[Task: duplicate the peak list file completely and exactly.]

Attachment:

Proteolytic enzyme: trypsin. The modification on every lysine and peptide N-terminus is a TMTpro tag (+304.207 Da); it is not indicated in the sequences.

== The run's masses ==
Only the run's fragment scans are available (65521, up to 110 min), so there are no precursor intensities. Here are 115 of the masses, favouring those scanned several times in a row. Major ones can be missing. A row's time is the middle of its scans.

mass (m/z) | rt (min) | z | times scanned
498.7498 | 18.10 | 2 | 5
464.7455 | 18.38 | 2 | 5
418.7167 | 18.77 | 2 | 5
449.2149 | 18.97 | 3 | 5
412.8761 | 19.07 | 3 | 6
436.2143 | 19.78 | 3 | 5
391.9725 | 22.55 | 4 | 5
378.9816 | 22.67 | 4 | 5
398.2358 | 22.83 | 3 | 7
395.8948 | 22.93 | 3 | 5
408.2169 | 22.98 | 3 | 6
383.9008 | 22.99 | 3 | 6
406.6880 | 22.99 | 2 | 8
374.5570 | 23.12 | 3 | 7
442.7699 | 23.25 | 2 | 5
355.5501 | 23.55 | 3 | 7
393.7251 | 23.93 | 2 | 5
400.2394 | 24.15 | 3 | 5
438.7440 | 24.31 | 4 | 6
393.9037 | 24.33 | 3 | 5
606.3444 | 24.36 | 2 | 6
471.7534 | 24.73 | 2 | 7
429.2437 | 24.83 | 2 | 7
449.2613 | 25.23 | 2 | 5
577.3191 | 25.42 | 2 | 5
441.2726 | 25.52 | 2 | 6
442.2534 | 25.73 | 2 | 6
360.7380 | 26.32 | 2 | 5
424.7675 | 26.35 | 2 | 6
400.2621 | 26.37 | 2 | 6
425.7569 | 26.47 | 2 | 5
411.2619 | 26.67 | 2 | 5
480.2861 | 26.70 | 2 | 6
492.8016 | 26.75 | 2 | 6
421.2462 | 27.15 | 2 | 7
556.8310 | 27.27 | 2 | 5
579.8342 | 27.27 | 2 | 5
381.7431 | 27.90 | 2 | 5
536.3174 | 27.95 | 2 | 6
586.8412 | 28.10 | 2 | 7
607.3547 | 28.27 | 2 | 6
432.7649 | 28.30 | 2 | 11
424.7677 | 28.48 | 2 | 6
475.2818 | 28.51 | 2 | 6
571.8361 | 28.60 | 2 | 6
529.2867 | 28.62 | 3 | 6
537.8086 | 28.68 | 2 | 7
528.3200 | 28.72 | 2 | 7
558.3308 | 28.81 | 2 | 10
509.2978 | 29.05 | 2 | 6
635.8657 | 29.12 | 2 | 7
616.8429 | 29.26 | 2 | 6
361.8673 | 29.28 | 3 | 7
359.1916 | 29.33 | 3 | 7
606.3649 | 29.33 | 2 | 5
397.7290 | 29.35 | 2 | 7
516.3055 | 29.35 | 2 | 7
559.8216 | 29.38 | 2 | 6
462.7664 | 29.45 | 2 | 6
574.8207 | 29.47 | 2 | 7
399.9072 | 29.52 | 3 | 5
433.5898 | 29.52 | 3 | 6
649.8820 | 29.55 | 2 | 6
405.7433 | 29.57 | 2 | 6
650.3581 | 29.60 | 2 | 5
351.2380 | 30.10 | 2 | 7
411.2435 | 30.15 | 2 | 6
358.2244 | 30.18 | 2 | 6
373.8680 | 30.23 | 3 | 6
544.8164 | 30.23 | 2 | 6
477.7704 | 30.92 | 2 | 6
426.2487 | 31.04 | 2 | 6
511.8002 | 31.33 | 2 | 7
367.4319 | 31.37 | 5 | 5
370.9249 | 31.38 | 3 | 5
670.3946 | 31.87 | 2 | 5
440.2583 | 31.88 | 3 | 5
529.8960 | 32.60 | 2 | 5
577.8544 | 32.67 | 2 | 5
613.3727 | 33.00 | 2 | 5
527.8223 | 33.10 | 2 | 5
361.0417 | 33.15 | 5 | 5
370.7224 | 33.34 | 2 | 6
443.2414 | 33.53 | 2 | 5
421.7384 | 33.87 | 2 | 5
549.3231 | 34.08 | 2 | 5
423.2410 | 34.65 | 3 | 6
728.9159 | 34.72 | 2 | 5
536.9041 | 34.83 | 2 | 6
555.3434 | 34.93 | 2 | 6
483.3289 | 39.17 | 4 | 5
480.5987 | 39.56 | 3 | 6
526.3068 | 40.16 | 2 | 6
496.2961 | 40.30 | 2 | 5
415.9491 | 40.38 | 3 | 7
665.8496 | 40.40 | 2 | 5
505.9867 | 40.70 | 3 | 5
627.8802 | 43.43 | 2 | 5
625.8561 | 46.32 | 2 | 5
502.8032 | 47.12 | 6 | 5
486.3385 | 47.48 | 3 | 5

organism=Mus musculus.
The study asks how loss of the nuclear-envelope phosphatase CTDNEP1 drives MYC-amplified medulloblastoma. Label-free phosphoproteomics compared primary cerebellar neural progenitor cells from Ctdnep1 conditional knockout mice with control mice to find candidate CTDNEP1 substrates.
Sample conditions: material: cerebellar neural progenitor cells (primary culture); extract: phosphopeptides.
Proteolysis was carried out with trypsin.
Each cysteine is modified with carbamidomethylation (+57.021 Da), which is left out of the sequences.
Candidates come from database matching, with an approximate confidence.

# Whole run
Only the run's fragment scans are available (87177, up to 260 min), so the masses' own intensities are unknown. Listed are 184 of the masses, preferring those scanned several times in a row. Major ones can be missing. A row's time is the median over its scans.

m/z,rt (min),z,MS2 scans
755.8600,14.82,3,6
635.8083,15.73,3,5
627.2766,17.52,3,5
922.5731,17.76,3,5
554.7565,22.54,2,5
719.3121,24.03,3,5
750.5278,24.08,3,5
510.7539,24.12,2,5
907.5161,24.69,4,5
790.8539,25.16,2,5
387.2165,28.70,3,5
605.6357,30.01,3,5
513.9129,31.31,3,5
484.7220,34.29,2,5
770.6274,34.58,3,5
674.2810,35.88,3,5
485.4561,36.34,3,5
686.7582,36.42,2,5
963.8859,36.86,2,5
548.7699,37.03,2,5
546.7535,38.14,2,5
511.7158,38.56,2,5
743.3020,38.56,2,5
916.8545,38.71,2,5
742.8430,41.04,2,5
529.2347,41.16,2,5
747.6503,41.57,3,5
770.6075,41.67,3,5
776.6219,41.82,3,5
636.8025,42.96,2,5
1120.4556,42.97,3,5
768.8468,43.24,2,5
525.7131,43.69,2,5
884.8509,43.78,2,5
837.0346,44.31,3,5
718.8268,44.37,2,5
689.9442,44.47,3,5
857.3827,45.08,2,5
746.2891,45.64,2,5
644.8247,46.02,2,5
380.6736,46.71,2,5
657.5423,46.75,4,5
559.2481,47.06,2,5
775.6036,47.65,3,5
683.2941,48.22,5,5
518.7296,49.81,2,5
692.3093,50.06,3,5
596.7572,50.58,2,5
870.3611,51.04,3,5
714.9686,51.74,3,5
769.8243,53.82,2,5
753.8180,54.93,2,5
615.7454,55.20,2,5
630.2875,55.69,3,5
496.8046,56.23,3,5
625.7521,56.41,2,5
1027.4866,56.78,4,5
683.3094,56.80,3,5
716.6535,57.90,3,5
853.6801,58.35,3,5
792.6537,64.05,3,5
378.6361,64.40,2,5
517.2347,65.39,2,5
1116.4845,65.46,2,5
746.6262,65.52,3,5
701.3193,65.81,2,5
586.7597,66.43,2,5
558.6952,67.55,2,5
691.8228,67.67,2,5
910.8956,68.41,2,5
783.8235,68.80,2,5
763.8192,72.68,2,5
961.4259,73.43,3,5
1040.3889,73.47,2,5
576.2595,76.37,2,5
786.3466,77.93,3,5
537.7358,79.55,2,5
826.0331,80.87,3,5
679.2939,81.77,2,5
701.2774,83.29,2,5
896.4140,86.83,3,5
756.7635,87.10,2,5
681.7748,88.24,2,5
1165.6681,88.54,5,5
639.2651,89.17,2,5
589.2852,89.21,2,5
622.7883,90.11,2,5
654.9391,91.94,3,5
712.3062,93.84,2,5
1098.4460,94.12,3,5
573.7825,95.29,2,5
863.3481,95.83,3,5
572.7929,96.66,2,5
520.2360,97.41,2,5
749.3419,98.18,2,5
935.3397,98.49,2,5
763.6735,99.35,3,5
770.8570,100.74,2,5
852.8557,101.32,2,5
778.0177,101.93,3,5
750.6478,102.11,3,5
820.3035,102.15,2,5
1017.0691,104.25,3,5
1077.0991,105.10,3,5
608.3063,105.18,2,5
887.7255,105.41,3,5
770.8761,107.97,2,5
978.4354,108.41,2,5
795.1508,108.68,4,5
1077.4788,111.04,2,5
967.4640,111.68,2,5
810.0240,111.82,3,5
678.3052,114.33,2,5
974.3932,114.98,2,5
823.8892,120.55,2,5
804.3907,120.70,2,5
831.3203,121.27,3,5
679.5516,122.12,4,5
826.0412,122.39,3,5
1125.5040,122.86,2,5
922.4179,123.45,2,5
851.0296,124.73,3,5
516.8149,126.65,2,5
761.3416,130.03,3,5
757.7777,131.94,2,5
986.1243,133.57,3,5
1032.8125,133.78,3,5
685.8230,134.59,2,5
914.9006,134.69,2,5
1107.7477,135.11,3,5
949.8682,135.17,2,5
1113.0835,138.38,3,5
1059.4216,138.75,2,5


Proteolytic enzyme: trypsin. The modification on every lysine and peptide N-terminus is a TMTpro tag (+304.207 Da); it is not indicated in the sequences.

== The run's masses ==
Only the run's fragment scans are available (65521, up to 110 min), so there are no precursor intensities. Here are 115 of the masses, favouring those scanned several times in a row. Major ones can be missing. A row's time is the middle of its scans.

mass (m/z) | rt (min) | z | times scanned
498.7498 | 18.10 | 2 | 5
464.7455 | 18.38 | 2 | 5
418.7167 | 18.77 | 2 | 5
449.2149 | 18.97 | 3 | 5
412.8761 | 19.07 | 3 | 6
436.2143 | 19.78 | 3 | 5
391.9725 | 22.55 | 4 | 5
378.9816 | 22.67 | 4 | 5
398.2358 | 22.83 | 3 | 7
395.8948 | 22.93 | 3 | 5
408.2169 | 22.98 | 3 | 6
383.9008 | 22.99 | 3 | 6
406.6880 | 22.99 | 2 | 8
374.5570 | 23.12 | 3 | 7
442.7699 | 23.25 | 2 | 5
355.5501 | 23.55 | 3 | 7
393.7251 | 23.93 | 2 | 5
400.2394 | 24.15 | 3 | 5
438.7440 | 24.31 | 4 | 6
393.9037 | 24.33 | 3 | 5
606.3444 | 24.36 | 2 | 6
471.7534 | 24.73 | 2 | 7
429.2437 | 24.83 | 2 | 7
449.2613 | 25.23 | 2 | 5
577.3191 | 25.42 | 2 | 5
441.2726 | 25.52 | 2 | 6
442.2534 | 25.73 | 2 | 6
360.7380 | 26.32 | 2 | 5
424.7675 | 26.35 | 2 | 6
400.2621 | 26.37 | 2 | 6
425.7569 | 26.47 | 2 | 5
411.2619 | 26.67 | 2 | 5
480.2861 | 26.70 | 2 | 6
492.8016 | 26.75 | 2 | 6
421.2462 | 27.15 | 2 | 7
556.8310 | 27.27 | 2 | 5
579.8342 | 27.27 | 2 | 5
381.7431 | 27.90 | 2 | 5
536.3174 | 27.95 | 2 | 6
586.8412 | 28.10 | 2 | 7
607.3547 | 28.27 | 2 | 6
432.7649 | 28.30 | 2 | 11
424.7677 | 28.48 | 2 | 6
475.2818 | 28.51 | 2 | 6
571.8361 | 28.60 | 2 | 6
529.2867 | 28.62 | 3 | 6
537.8086 | 28.68 | 2 | 7
528.3200 | 28.72 | 2 | 7
558.3308 | 28.81 | 2 | 10
509.2978 | 29.05 | 2 | 6
635.8657 | 29.12 | 2 | 7
616.8429 | 29.26 | 2 | 6
361.8673 | 29.28 | 3 | 7
359.1916 | 29.33 | 3 | 7
606.3649 | 29.33 | 2 | 5
397.7290 | 29.35 | 2 | 7
516.3055 | 29.35 | 2 | 7
559.8216 | 29.38 | 2 | 6
462.7664 | 29.45 | 2 | 6
574.8207 | 29.47 | 2 | 7
399.9072 | 29.52 | 3 | 5
433.5898 | 29.52 | 3 | 6
649.8820 | 29.55 | 2 | 6
405.7433 | 29.57 | 2 | 6
650.3581 | 29.60 | 2 | 5
351.2380 | 30.10 | 2 | 7
411.2435 | 30.15 | 2 | 6
358.2244 | 30.18 | 2 | 6
373.8680 | 30.23 | 3 | 6
544.8164 | 30.23 | 2 | 6
477.7704 | 30.92 | 2 | 6
426.2487 | 31.04 | 2 | 6
511.8002 | 31.33 | 2 | 7
367.4319 | 31.37 | 5 | 5
370.9249 | 31.38 | 3 | 5
670.3946 | 31.87 | 2 | 5
440.2583 | 31.88 | 3 | 5
529.8960 | 32.60 | 2 | 5
577.8544 | 32.67 | 2 | 5
613.3727 | 33.00 | 2 | 5
527.8223 | 33.10 | 2 | 5
361.0417 | 33.15 | 5 | 5
370.7224 | 33.34 | 2 | 6
443.2414 | 33.53 | 2 | 5
421.7384 | 33.87 | 2 | 5
549.3231 | 34.08 | 2 | 5
423.2410 | 34.65 | 3 | 6
728.9159 | 34.72 | 2 | 5
536.9041 | 34.83 | 2 | 6
555.3434 | 34.93 | 2 | 6
483.3289 | 39.17 | 4 | 5
480.5987 | 39.56 | 3 | 6
526.3068 | 40.16 | 2 | 6
496.2961 | 40.30 | 2 | 5
415.9491 | 40.38 | 3 | 7
665.8496 | 40.40 | 2 | 5
505.9867 | 40.70 | 3 | 5
627.8802 | 43.43 | 2 | 5
625.8561 | 46.32 | 2 | 5
502.8032 | 47.12 | 6 | 5
486.3385 | 47.48 | 3 | 5

organism=Mus musculus.
The study asks how loss of the nuclear-envelope phosphatase CTDNEP1 drives MYC-amplified medulloblastoma. Label-free phosphoproteomics compared primary cerebellar neural progenitor cells from Ctdnep1 conditional knockout mice with control mice to find candidate CTDNEP1 substrates.
Sample conditions: material: cerebellar neural progenitor cells (primary culture); extract: phosphopeptides.
Proteolysis was carried out with trypsin.
Each cysteine is modified with carbamidomethylation (+57.021 Da), which is left out of the sequences.
Candidates come from database matching, with an approximate confidence.

# Whole run
Only the run's fragment scans are available (87177, up to 260 min), so the masses' own intensities are unknown. Listed are 184 of the masses, preferring those scanned several times in a row. Major ones can be missing. A row's time is the median over its scans.

m/z,rt (min),z,MS2 scans
755.8600,14.82,3,6
635.8083,15.73,3,5
627.2766,17.52,3,5
922.5731,17.76,3,5
554.7565,22.54,2,5
719.3121,24.03,3,5
750.5278,24.08,3,5
510.7539,24.12,2,5
907.5161,24.69,4,5
790.8539,25.16,2,5
387.2165,28.70,3,5
605.6357,30.01,3,5
513.9129,31.31,3,5
484.7220,34.29,2,5
770.6274,34.58,3,5
674.2810,35.88,3,5
485.4561,36.34,3,5
686.7582,36.42,2,5
963.8859,36.86,2,5
548.7699,37.03,2,5
546.7535,38.14,2,5
511.7158,38.56,2,5
743.3020,38.56,2,5
916.8545,38.71,2,5
742.8430,41.04,2,5
529.2347,41.16,2,5
747.6503,41.57,3,5
770.6075,41.67,3,5
776.6219,41.82,3,5
636.8025,42.96,2,5
1120.4556,42.97,3,5
768.8468,43.24,2,5
525.7131,43.69,2,5
884.8509,43.78,2,5
837.0346,44.31,3,5
718.8268,44.37,2,5
689.9442,44.47,3,5
857.3827,45.08,2,5
746.2891,45.64,2,5
644.8247,46.02,2,5
380.6736,46.71,2,5
657.5423,46.75,4,5
559.2481,47.06,2,5
775.6036,47.65,3,5
683.2941,48.22,5,5
518.7296,49.81,2,5
692.3093,50.06,3,5
596.7572,50.58,2,5
870.3611,51.04,3,5
714.9686,51.74,3,5
769.8243,53.82,2,5
753.8180,54.93,2,5
615.7454,55.20,2,5
630.2875,55.69,3,5
496.8046,56.23,3,5
625.7521,56.41,2,5
1027.4866,56.78,4,5
683.3094,56.80,3,5
716.6535,57.90,3,5
853.6801,58.35,3,5
792.6537,64.05,3,5
378.6361,64.40,2,5
517.2347,65.39,2,5
1116.4845,65.46,2,5
746.6262,65.52,3,5
701.3193,65.81,2,5
586.7597,66.43,2,5
558.6952,67.55,2,5
691.8228,67.67,2,5
910.8956,68.41,2,5
783.8235,68.80,2,5
763.8192,72.68,2,5
961.4259,73.43,3,5
1040.3889,73.47,2,5
576.2595,76.37,2,5
786.3466,77.93,3,5
537.7358,79.55,2,5
826.0331,80.87,3,5
679.2939,81.77,2,5
701.2774,83.29,2,5
896.4140,86.83,3,5
756.7635,87.10,2,5
681.7748,88.24,2,5
1165.6681,88.54,5,5
639.2651,89.17,2,5
589.2852,89.21,2,5
622.7883,90.11,2,5
654.9391,91.94,3,5
712.3062,93.84,2,5
1098.4460,94.12,3,5
573.7825,95.29,2,5
863.3481,95.83,3,5
572.7929,96.66,2,5
520.2360,97.41,2,5
749.3419,98.18,2,5
935.3397,98.49,2,5
763.6735,99.35,3,5
770.8570,100.74,2,5
852.8557,101.32,2,5
778.0177,101.93,3,5
750.6478,102.11,3,5
820.3035,102.15,2,5
1017.0691,104.25,3,5
1077.0991,105.10,3,5
608.3063,105.18,2,5
887.7255,105.41,3,5
770.8761,107.97,2,5
978.4354,108.41,2,5
795.1508,108.68,4,5
1077.4788,111.04,2,5
967.4640,111.68,2,5
810.0240,111.82,3,5
678.3052,114.33,2,5
974.3932,114.98,2,5
823.8892,120.55,2,5
804.3907,120.70,2,5
831.3203,121.27,3,5
679.5516,122.12,4,5
826.0412,122.39,3,5
1125.5040,122.86,2,5
922.4179,123.45,2,5
851.0296,124.73,3,5
516.8149,126.65,2,5
761.3416,130.03,3,5
757.7777,131.94,2,5
986.1243,133.57,3,5
1032.8125,133.78,3,5
685.8230,134.59,2,5
914.9006,134.69,2,5
1107.7477,135.11,3,5
949.8682,135.17,2,5
1113.0835,138.38,3,5
1059.4216,138.75,2,5